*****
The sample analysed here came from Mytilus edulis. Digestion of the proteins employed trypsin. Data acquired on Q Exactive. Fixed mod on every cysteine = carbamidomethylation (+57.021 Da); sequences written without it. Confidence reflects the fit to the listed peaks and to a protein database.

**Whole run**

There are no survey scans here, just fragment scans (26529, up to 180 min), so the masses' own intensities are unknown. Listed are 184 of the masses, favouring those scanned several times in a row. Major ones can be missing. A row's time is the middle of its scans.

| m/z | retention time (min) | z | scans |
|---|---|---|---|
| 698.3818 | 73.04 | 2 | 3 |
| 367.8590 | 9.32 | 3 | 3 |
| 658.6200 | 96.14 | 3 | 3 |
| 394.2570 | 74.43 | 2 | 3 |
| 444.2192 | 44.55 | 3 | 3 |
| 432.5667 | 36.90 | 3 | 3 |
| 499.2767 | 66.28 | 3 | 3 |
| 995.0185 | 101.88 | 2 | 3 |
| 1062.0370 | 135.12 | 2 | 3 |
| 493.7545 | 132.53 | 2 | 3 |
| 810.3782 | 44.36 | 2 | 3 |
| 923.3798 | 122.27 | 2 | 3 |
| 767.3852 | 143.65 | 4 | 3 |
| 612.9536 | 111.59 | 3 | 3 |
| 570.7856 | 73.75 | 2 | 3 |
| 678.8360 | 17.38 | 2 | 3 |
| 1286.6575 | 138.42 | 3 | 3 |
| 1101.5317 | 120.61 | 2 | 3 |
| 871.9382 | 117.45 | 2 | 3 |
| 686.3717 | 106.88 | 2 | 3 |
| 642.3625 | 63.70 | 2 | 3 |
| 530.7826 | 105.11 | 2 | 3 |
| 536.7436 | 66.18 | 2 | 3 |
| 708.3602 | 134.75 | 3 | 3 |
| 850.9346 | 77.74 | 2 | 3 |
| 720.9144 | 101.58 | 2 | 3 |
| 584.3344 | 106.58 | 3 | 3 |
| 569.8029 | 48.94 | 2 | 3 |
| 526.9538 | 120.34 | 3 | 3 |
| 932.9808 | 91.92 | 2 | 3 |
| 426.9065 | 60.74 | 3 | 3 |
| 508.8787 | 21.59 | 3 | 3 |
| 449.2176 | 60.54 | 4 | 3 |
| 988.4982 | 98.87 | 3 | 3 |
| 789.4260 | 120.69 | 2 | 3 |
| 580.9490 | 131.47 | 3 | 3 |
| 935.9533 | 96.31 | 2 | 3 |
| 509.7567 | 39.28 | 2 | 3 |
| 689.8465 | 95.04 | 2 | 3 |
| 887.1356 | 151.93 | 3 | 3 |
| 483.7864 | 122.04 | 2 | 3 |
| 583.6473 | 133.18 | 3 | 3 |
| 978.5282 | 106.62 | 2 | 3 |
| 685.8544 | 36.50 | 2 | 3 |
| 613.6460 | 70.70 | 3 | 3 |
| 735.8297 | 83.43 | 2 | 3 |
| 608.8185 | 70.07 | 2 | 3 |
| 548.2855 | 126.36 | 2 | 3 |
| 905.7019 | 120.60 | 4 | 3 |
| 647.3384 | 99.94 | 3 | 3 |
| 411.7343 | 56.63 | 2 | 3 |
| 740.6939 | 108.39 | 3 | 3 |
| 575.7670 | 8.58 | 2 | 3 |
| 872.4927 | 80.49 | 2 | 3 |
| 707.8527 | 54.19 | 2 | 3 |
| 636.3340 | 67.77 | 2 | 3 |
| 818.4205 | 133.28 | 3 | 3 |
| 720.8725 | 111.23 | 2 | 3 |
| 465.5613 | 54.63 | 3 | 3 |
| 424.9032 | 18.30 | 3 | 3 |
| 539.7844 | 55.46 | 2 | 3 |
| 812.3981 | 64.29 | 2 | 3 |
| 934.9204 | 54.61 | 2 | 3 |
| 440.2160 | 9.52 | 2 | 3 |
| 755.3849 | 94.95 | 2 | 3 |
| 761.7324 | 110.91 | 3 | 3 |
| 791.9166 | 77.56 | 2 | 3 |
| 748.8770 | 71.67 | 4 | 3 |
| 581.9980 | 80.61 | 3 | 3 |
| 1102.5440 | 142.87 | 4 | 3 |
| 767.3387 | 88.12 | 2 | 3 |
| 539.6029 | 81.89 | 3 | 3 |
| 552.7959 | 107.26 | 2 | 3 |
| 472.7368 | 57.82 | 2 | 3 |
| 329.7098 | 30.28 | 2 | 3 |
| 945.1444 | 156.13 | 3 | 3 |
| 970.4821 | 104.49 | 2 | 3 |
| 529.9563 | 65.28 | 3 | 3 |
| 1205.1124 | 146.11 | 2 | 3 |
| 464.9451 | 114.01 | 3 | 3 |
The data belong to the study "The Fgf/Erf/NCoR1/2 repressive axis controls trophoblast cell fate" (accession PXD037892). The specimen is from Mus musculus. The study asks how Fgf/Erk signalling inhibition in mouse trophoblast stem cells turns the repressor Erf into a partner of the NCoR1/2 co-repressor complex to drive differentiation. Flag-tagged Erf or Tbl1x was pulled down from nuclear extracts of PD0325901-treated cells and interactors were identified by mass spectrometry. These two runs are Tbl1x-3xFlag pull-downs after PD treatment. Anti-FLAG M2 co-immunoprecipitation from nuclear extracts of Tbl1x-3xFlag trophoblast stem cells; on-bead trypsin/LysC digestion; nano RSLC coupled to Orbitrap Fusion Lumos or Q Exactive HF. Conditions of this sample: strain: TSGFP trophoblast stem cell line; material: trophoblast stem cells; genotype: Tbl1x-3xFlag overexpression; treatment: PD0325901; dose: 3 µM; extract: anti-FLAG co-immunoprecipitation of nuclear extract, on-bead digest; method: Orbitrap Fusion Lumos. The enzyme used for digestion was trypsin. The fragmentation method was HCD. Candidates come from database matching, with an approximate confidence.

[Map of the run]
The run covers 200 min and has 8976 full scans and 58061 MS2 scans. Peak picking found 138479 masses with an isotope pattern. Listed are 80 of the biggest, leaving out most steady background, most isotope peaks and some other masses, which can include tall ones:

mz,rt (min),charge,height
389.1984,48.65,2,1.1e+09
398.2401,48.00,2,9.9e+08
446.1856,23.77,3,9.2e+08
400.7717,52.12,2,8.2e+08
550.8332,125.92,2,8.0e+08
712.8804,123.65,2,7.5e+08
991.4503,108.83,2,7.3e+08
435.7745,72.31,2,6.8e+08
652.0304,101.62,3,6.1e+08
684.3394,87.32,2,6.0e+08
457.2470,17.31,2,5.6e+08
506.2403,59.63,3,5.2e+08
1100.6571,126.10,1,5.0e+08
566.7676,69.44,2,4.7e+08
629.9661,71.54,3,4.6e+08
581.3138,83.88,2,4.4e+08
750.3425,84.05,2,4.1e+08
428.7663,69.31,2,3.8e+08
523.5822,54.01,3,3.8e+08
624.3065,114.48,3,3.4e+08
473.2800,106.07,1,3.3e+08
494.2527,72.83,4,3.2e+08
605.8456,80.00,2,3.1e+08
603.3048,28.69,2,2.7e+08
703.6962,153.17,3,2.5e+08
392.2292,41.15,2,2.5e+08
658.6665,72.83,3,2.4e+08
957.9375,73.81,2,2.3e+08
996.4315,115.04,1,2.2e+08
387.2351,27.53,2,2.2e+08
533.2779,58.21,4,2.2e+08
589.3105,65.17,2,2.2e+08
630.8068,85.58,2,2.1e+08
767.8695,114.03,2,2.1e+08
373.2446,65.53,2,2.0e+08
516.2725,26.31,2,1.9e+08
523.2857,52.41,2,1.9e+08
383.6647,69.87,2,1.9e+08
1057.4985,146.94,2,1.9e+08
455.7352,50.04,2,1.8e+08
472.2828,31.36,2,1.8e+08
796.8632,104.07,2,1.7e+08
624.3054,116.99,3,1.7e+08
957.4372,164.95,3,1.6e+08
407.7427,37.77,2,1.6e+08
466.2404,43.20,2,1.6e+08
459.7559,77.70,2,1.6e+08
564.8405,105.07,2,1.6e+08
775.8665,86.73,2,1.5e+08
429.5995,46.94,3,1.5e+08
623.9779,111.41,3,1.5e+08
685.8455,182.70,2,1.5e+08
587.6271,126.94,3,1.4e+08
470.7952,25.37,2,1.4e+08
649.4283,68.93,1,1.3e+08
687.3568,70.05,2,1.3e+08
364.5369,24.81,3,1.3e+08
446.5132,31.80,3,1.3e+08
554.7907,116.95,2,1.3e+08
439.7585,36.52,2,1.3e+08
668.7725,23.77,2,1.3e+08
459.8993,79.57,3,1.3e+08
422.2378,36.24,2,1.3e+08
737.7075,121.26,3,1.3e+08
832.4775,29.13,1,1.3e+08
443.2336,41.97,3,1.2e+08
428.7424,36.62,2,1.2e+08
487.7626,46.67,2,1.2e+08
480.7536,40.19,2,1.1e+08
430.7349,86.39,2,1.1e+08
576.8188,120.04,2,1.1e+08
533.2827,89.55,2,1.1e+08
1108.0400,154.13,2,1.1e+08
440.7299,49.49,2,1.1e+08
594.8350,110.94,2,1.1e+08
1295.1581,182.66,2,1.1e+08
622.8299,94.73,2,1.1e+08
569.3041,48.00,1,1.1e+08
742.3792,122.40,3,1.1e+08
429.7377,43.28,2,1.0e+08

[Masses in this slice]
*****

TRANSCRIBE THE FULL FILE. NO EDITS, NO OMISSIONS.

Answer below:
The sample analysed here came from Mytilus edulis. Digestion of the proteins employed trypsin. Data acquired on Q Exactive. Fixed mod on every cysteine = carbamidomethylation (+57.021 Da); sequences written without it. Confidence reflects the fit to the listed peaks and to a protein database.

**Whole run**

There are no survey scans here, just fragment scans (26529, up to 180 min), so the masses' own intensities are unknown. Listed are 184 of the masses, favouring those scanned several times in a row. Major ones can be missing. A row's time is the middle of its scans.

| m/z | retention time (min) | z | scans |
|---|---|---|---|
| 698.3818 | 73.04 | 2 | 3 |
| 367.8590 | 9.32 | 3 | 3 |
| 658.6200 | 96.14 | 3 | 3 |
| 394.2570 | 74.43 | 2 | 3 |
| 444.2192 | 44.55 | 3 | 3 |
| 432.5667 | 36.90 | 3 | 3 |
| 499.2767 | 66.28 | 3 | 3 |
| 995.0185 | 101.88 | 2 | 3 |
| 1062.0370 | 135.12 | 2 | 3 |
| 493.7545 | 132.53 | 2 | 3 |
| 810.3782 | 44.36 | 2 | 3 |
| 923.3798 | 122.27 | 2 | 3 |
| 767.3852 | 143.65 | 4 | 3 |
| 612.9536 | 111.59 | 3 | 3 |
| 570.7856 | 73.75 | 2 | 3 |
| 678.8360 | 17.38 | 2 | 3 |
| 1286.6575 | 138.42 | 3 | 3 |
| 1101.5317 | 120.61 | 2 | 3 |
| 871.9382 | 117.45 | 2 | 3 |
| 686.3717 | 106.88 | 2 | 3 |
| 642.3625 | 63.70 | 2 | 3 |
| 530.7826 | 105.11 | 2 | 3 |
| 536.7436 | 66.18 | 2 | 3 |
| 708.3602 | 134.75 | 3 | 3 |
| 850.9346 | 77.74 | 2 | 3 |
| 720.9144 | 101.58 | 2 | 3 |
| 584.3344 | 106.58 | 3 | 3 |
| 569.8029 | 48.94 | 2 | 3 |
| 526.9538 | 120.34 | 3 | 3 |
| 932.9808 | 91.92 | 2 | 3 |
| 426.9065 | 60.74 | 3 | 3 |
| 508.8787 | 21.59 | 3 | 3 |
| 449.2176 | 60.54 | 4 | 3 |
| 988.4982 | 98.87 | 3 | 3 |
| 789.4260 | 120.69 | 2 | 3 |
| 580.9490 | 131.47 | 3 | 3 |
| 935.9533 | 96.31 | 2 | 3 |
| 509.7567 | 39.28 | 2 | 3 |
| 689.8465 | 95.04 | 2 | 3 |
| 887.1356 | 151.93 | 3 | 3 |
| 483.7864 | 122.04 | 2 | 3 |
| 583.6473 | 133.18 | 3 | 3 |
| 978.5282 | 106.62 | 2 | 3 |
| 685.8544 | 36.50 | 2 | 3 |
| 613.6460 | 70.70 | 3 | 3 |
| 735.8297 | 83.43 | 2 | 3 |
| 608.8185 | 70.07 | 2 | 3 |
| 548.2855 | 126.36 | 2 | 3 |
| 905.7019 | 120.60 | 4 | 3 |
| 647.3384 | 99.94 | 3 | 3 |
| 411.7343 | 56.63 | 2 | 3 |
| 740.6939 | 108.39 | 3 | 3 |
| 575.7670 | 8.58 | 2 | 3 |
| 872.4927 | 80.49 | 2 | 3 |
| 707.8527 | 54.19 | 2 | 3 |
| 636.3340 | 67.77 | 2 | 3 |
| 818.4205 | 133.28 | 3 | 3 |
| 720.8725 | 111.23 | 2 | 3 |
| 465.5613 | 54.63 | 3 | 3 |
| 424.9032 | 18.30 | 3 | 3 |
| 539.7844 | 55.46 | 2 | 3 |
| 812.3981 | 64.29 | 2 | 3 |
| 934.9204 | 54.61 | 2 | 3 |
| 440.2160 | 9.52 | 2 | 3 |
| 755.3849 | 94.95 | 2 | 3 |
| 761.7324 | 110.91 | 3 | 3 |
| 791.9166 | 77.56 | 2 | 3 |
| 748.8770 | 71.67 | 4 | 3 |
| 581.9980 | 80.61 | 3 | 3 |
| 1102.5440 | 142.87 | 4 | 3 |
| 767.3387 | 88.12 | 2 | 3 |
| 539.6029 | 81.89 | 3 | 3 |
| 552.7959 | 107.26 | 2 | 3 |
| 472.7368 | 57.82 | 2 | 3 |
| 329.7098 | 30.28 | 2 | 3 |
| 945.1444 | 156.13 | 3 | 3 |
| 970.4821 | 104.49 | 2 | 3 |
| 529.9563 | 65.28 | 3 | 3 |
| 1205.1124 | 146.11 | 2 | 3 |
| 464.9451 | 114.01 | 3 | 3 |
The data belong to the study "The Fgf/Erf/NCoR1/2 repressive axis controls trophoblast cell fate" (accession PXD037892). The specimen is from Mus musculus. The study asks how Fgf/Erk signalling inhibition in mouse trophoblast stem cells turns the repressor Erf into a partner of the NCoR1/2 co-repressor complex to drive differentiation. Flag-tagged Erf or Tbl1x was pulled down from nuclear extracts of PD0325901-treated cells and interactors were identified by mass spectrometry. These two runs are Tbl1x-3xFlag pull-downs after PD treatment. Anti-FLAG M2 co-immunoprecipitation from nuclear extracts of Tbl1x-3xFlag trophoblast stem cells; on-bead trypsin/LysC digestion; nano RSLC coupled to Orbitrap Fusion Lumos or Q Exactive HF. Conditions of this sample: strain: TSGFP trophoblast stem cell line; material: trophoblast stem cells; genotype: Tbl1x-3xFlag overexpression; treatment: PD0325901; dose: 3 µM; extract: anti-FLAG co-immunoprecipitation of nuclear extract, on-bead digest; method: Orbitrap Fusion Lumos. The enzyme used for digestion was trypsin. The fragmentation method was HCD. Candidates come from database matching, with an approximate confidence.

[Map of the run]
The run covers 200 min and has 8976 full scans and 58061 MS2 scans. Peak picking found 138479 masses with an isotope pattern. Listed are 80 of the biggest, leaving out most steady background, most isotope peaks and some other masses, which can include tall ones:

mz,rt (min),charge,height
389.1984,48.65,2,1.1e+09
398.2401,48.00,2,9.9e+08
446.1856,23.77,3,9.2e+08
400.7717,52.12,2,8.2e+08
550.8332,125.92,2,8.0e+08
712.8804,123.65,2,7.5e+08
991.4503,108.83,2,7.3e+08
435.7745,72.31,2,6.8e+08
652.0304,101.62,3,6.1e+08
684.3394,87.32,2,6.0e+08
457.2470,17.31,2,5.6e+08
506.2403,59.63,3,5.2e+08
1100.6571,126.10,1,5.0e+08
566.7676,69.44,2,4.7e+08
629.9661,71.54,3,4.6e+08
581.3138,83.88,2,4.4e+08
750.3425,84.05,2,4.1e+08
428.7663,69.31,2,3.8e+08
523.5822,54.01,3,3.8e+08
624.3065,114.48,3,3.4e+08
473.2800,106.07,1,3.3e+08
494.2527,72.83,4,3.2e+08
605.8456,80.00,2,3.1e+08
603.3048,28.69,2,2.7e+08
703.6962,153.17,3,2.5e+08
392.2292,41.15,2,2.5e+08
658.6665,72.83,3,2.4e+08
957.9375,73.81,2,2.3e+08
996.4315,115.04,1,2.2e+08
387.2351,27.53,2,2.2e+08
533.2779,58.21,4,2.2e+08
589.3105,65.17,2,2.2e+08
630.8068,85.58,2,2.1e+08
767.8695,114.03,2,2.1e+08
373.2446,65.53,2,2.0e+08
516.2725,26.31,2,1.9e+08
523.2857,52.41,2,1.9e+08
383.6647,69.87,2,1.9e+08
1057.4985,146.94,2,1.9e+08
455.7352,50.04,2,1.8e+08
472.2828,31.36,2,1.8e+08
796.8632,104.07,2,1.7e+08
624.3054,116.99,3,1.7e+08
957.4372,164.95,3,1.6e+08
407.7427,37.77,2,1.6e+08
466.2404,43.20,2,1.6e+08
459.7559,77.70,2,1.6e+08
564.8405,105.07,2,1.6e+08
775.8665,86.73,2,1.5e+08
429.5995,46.94,3,1.5e+08
623.9779,111.41,3,1.5e+08
685.8455,182.70,2,1.5e+08
587.6271,126.94,3,1.4e+08
470.7952,25.37,2,1.4e+08
649.4283,68.93,1,1.3e+08
687.3568,70.05,2,1.3e+08
364.5369,24.81,3,1.3e+08
446.5132,31.80,3,1.3e+08
554.7907,116.95,2,1.3e+08
439.7585,36.52,2,1.3e+08
668.7725,23.77,2,1.3e+08
459.8993,79.57,3,1.3e+08
422.2378,36.24,2,1.3e+08
737.7075,121.26,3,1.3e+08
832.4775,29.13,1,1.3e+08
443.2336,41.97,3,1.2e+08
428.7424,36.62,2,1.2e+08
487.7626,46.67,2,1.2e+08
480.7536,40.19,2,1.1e+08
430.7349,86.39,2,1.1e+08
576.8188,120.04,2,1.1e+08
533.2827,89.55,2,1.1e+08
1108.0400,154.13,2,1.1e+08
440.7299,49.49,2,1.1e+08
594.8350,110.94,2,1.1e+08
1295.1581,182.66,2,1.1e+08
622.8299,94.73,2,1.1e+08
569.3041,48.00,1,1.1e+08
742.3792,122.40,3,1.1e+08
429.7377,43.28,2,1.0e+08

[Masses in this slice]